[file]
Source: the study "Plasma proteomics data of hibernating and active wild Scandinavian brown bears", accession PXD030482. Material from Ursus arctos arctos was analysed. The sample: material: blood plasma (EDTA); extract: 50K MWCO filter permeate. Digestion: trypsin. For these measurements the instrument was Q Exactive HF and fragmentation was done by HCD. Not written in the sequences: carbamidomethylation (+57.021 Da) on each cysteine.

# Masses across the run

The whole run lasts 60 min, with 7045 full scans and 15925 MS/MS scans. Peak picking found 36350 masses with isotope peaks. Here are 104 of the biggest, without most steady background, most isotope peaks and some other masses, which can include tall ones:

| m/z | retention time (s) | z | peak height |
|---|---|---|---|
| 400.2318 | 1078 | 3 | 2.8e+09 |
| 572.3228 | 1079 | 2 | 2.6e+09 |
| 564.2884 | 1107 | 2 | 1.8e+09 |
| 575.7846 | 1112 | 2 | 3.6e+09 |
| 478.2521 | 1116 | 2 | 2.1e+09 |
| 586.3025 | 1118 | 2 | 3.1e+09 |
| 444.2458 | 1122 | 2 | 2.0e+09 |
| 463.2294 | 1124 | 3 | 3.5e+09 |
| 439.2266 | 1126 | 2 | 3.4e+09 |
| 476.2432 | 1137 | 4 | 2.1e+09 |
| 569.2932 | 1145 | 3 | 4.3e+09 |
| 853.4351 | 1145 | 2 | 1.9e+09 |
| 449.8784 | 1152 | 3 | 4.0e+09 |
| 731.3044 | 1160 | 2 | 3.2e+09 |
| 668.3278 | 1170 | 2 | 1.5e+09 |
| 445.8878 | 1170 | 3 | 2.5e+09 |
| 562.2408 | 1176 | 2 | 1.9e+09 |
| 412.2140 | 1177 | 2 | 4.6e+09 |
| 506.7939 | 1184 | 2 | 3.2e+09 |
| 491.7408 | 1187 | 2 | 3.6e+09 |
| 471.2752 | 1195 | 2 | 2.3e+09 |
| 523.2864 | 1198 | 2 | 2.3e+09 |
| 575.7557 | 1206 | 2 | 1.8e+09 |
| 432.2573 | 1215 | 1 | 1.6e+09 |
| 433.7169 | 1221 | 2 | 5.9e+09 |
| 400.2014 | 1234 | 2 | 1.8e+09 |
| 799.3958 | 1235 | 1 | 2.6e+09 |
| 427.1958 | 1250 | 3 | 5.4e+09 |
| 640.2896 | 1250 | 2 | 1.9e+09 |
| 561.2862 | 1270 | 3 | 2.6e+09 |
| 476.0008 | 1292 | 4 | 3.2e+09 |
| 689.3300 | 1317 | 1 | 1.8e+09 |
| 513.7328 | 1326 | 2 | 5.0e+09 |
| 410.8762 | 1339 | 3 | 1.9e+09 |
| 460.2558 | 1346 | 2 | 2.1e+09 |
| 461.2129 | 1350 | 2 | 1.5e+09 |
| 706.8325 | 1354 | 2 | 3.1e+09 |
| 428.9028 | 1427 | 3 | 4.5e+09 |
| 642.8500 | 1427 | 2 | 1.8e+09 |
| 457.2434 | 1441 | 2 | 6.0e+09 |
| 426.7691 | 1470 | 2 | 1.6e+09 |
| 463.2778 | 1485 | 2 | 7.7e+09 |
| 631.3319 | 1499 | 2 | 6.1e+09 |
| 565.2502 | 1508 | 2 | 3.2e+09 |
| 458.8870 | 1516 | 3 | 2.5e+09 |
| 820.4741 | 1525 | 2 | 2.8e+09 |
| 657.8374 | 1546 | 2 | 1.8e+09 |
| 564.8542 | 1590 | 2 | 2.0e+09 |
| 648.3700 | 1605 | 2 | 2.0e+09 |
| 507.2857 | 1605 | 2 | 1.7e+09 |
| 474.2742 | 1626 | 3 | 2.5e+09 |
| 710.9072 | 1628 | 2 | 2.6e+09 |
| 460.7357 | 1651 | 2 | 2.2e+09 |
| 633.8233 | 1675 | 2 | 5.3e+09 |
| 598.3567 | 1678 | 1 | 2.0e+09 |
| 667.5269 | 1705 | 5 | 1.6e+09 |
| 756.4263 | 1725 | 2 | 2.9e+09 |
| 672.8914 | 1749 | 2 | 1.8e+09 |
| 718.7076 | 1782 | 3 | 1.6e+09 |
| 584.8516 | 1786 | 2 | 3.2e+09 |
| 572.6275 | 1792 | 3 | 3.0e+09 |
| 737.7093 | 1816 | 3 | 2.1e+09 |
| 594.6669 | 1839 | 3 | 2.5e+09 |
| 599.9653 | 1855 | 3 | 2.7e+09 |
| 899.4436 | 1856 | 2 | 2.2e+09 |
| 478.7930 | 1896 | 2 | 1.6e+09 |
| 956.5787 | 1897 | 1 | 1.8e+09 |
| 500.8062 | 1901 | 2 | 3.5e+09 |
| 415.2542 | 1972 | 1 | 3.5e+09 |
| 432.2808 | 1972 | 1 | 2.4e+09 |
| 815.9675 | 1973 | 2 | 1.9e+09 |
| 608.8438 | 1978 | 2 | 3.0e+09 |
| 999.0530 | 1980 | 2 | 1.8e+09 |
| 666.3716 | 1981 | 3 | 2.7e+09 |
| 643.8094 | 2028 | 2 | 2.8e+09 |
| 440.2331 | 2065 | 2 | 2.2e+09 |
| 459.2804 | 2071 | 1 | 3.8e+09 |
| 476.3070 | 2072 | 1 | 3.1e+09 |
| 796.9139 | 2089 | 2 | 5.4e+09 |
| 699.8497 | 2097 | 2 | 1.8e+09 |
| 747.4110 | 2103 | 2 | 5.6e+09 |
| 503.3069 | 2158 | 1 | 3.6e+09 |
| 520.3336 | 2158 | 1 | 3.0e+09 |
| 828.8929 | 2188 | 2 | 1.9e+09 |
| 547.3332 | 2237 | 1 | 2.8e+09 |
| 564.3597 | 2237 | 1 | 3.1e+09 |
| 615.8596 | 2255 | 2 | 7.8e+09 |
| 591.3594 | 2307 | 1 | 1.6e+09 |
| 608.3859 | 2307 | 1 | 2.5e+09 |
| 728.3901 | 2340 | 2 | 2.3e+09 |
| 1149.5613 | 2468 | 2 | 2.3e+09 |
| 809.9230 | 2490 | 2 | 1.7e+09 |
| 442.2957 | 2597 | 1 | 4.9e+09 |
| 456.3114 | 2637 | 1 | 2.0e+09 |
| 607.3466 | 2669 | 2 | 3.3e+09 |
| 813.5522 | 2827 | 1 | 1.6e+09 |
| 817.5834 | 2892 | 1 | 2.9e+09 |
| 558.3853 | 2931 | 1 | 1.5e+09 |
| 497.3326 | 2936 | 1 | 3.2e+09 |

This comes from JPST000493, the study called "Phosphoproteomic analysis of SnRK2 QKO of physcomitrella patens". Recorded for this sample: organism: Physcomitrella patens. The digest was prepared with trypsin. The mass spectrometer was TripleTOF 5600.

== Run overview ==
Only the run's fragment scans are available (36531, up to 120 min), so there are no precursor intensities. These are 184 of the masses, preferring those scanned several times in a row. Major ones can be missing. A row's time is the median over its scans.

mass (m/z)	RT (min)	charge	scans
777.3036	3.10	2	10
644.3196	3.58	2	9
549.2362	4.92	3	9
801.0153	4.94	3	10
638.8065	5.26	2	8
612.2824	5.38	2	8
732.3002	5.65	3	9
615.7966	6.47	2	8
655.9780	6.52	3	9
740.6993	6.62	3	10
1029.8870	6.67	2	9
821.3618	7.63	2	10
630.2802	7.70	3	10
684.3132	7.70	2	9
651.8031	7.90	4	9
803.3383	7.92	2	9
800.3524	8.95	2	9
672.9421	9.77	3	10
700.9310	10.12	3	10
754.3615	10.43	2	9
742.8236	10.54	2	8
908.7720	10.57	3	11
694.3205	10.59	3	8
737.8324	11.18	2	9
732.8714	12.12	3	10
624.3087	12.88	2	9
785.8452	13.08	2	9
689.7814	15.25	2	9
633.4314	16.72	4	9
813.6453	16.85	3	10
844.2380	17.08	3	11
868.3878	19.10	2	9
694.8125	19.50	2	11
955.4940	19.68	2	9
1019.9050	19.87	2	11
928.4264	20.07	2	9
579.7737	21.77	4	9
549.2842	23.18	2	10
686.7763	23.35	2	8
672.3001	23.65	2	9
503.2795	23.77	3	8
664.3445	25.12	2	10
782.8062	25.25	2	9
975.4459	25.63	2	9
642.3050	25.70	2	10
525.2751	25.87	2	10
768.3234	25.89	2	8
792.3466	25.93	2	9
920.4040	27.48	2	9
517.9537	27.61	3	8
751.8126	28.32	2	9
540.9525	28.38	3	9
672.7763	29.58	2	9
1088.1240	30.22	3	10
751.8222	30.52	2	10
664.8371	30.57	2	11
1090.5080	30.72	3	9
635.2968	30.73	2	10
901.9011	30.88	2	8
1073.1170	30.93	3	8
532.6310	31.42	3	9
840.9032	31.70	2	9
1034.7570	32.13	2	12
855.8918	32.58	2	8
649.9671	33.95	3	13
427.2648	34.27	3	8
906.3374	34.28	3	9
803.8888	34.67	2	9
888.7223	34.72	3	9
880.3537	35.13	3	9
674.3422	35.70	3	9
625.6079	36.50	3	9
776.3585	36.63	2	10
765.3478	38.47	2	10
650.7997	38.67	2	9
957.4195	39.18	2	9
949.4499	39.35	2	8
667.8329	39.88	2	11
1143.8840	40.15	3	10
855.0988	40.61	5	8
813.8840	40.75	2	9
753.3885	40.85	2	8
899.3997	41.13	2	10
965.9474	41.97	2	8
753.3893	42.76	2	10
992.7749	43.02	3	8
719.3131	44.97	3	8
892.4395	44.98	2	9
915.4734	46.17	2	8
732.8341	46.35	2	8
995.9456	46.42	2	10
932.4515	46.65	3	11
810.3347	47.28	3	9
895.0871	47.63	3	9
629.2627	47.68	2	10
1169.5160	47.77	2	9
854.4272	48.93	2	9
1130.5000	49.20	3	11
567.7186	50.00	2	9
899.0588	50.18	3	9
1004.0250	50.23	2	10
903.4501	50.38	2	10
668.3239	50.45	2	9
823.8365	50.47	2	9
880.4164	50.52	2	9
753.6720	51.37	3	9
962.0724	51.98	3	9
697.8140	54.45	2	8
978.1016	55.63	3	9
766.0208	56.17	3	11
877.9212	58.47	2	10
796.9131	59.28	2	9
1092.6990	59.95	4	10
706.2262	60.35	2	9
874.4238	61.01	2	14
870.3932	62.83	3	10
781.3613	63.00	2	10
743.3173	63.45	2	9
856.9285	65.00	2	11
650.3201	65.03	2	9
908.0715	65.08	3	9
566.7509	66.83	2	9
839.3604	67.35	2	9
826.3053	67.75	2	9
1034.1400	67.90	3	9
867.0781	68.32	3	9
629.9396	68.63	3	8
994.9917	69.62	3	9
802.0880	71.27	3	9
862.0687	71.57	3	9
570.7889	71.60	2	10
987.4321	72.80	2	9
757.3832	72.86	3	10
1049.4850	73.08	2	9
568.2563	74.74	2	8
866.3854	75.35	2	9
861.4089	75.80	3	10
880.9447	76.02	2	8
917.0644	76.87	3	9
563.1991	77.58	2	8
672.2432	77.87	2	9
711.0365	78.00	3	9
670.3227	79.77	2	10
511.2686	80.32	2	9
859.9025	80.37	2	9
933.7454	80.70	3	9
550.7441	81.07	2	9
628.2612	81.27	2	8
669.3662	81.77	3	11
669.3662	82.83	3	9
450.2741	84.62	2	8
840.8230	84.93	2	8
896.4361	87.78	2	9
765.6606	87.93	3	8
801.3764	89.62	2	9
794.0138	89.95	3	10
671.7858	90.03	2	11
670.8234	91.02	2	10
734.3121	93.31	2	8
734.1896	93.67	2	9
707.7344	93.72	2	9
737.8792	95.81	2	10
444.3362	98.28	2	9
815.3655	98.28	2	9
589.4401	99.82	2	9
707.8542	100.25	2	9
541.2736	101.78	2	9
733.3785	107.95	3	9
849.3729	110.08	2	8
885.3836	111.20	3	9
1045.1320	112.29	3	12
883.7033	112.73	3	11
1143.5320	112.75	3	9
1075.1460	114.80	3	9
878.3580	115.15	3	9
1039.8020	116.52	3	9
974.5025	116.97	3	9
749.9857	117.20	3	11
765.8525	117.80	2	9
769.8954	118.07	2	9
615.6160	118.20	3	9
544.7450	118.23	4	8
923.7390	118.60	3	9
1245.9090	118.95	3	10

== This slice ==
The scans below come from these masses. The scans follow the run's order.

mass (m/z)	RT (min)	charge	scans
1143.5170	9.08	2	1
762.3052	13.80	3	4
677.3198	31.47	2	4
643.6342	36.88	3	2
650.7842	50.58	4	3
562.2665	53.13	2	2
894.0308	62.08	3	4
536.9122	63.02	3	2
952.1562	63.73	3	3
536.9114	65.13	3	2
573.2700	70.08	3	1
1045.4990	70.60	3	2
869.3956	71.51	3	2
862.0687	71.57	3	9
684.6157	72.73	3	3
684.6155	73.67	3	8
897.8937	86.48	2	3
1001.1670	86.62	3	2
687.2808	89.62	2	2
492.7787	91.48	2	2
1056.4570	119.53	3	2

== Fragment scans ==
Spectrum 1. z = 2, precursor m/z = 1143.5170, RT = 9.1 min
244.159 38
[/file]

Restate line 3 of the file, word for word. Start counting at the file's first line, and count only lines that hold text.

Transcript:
The whole run lasts 60 min, with 7045 full scans and 15925 MS/MS scans. Peak picking found 36350 masses with isotope peaks. Here are 104 of the biggest, without most steady background, most isotope peaks and some other masses, which can include tall ones: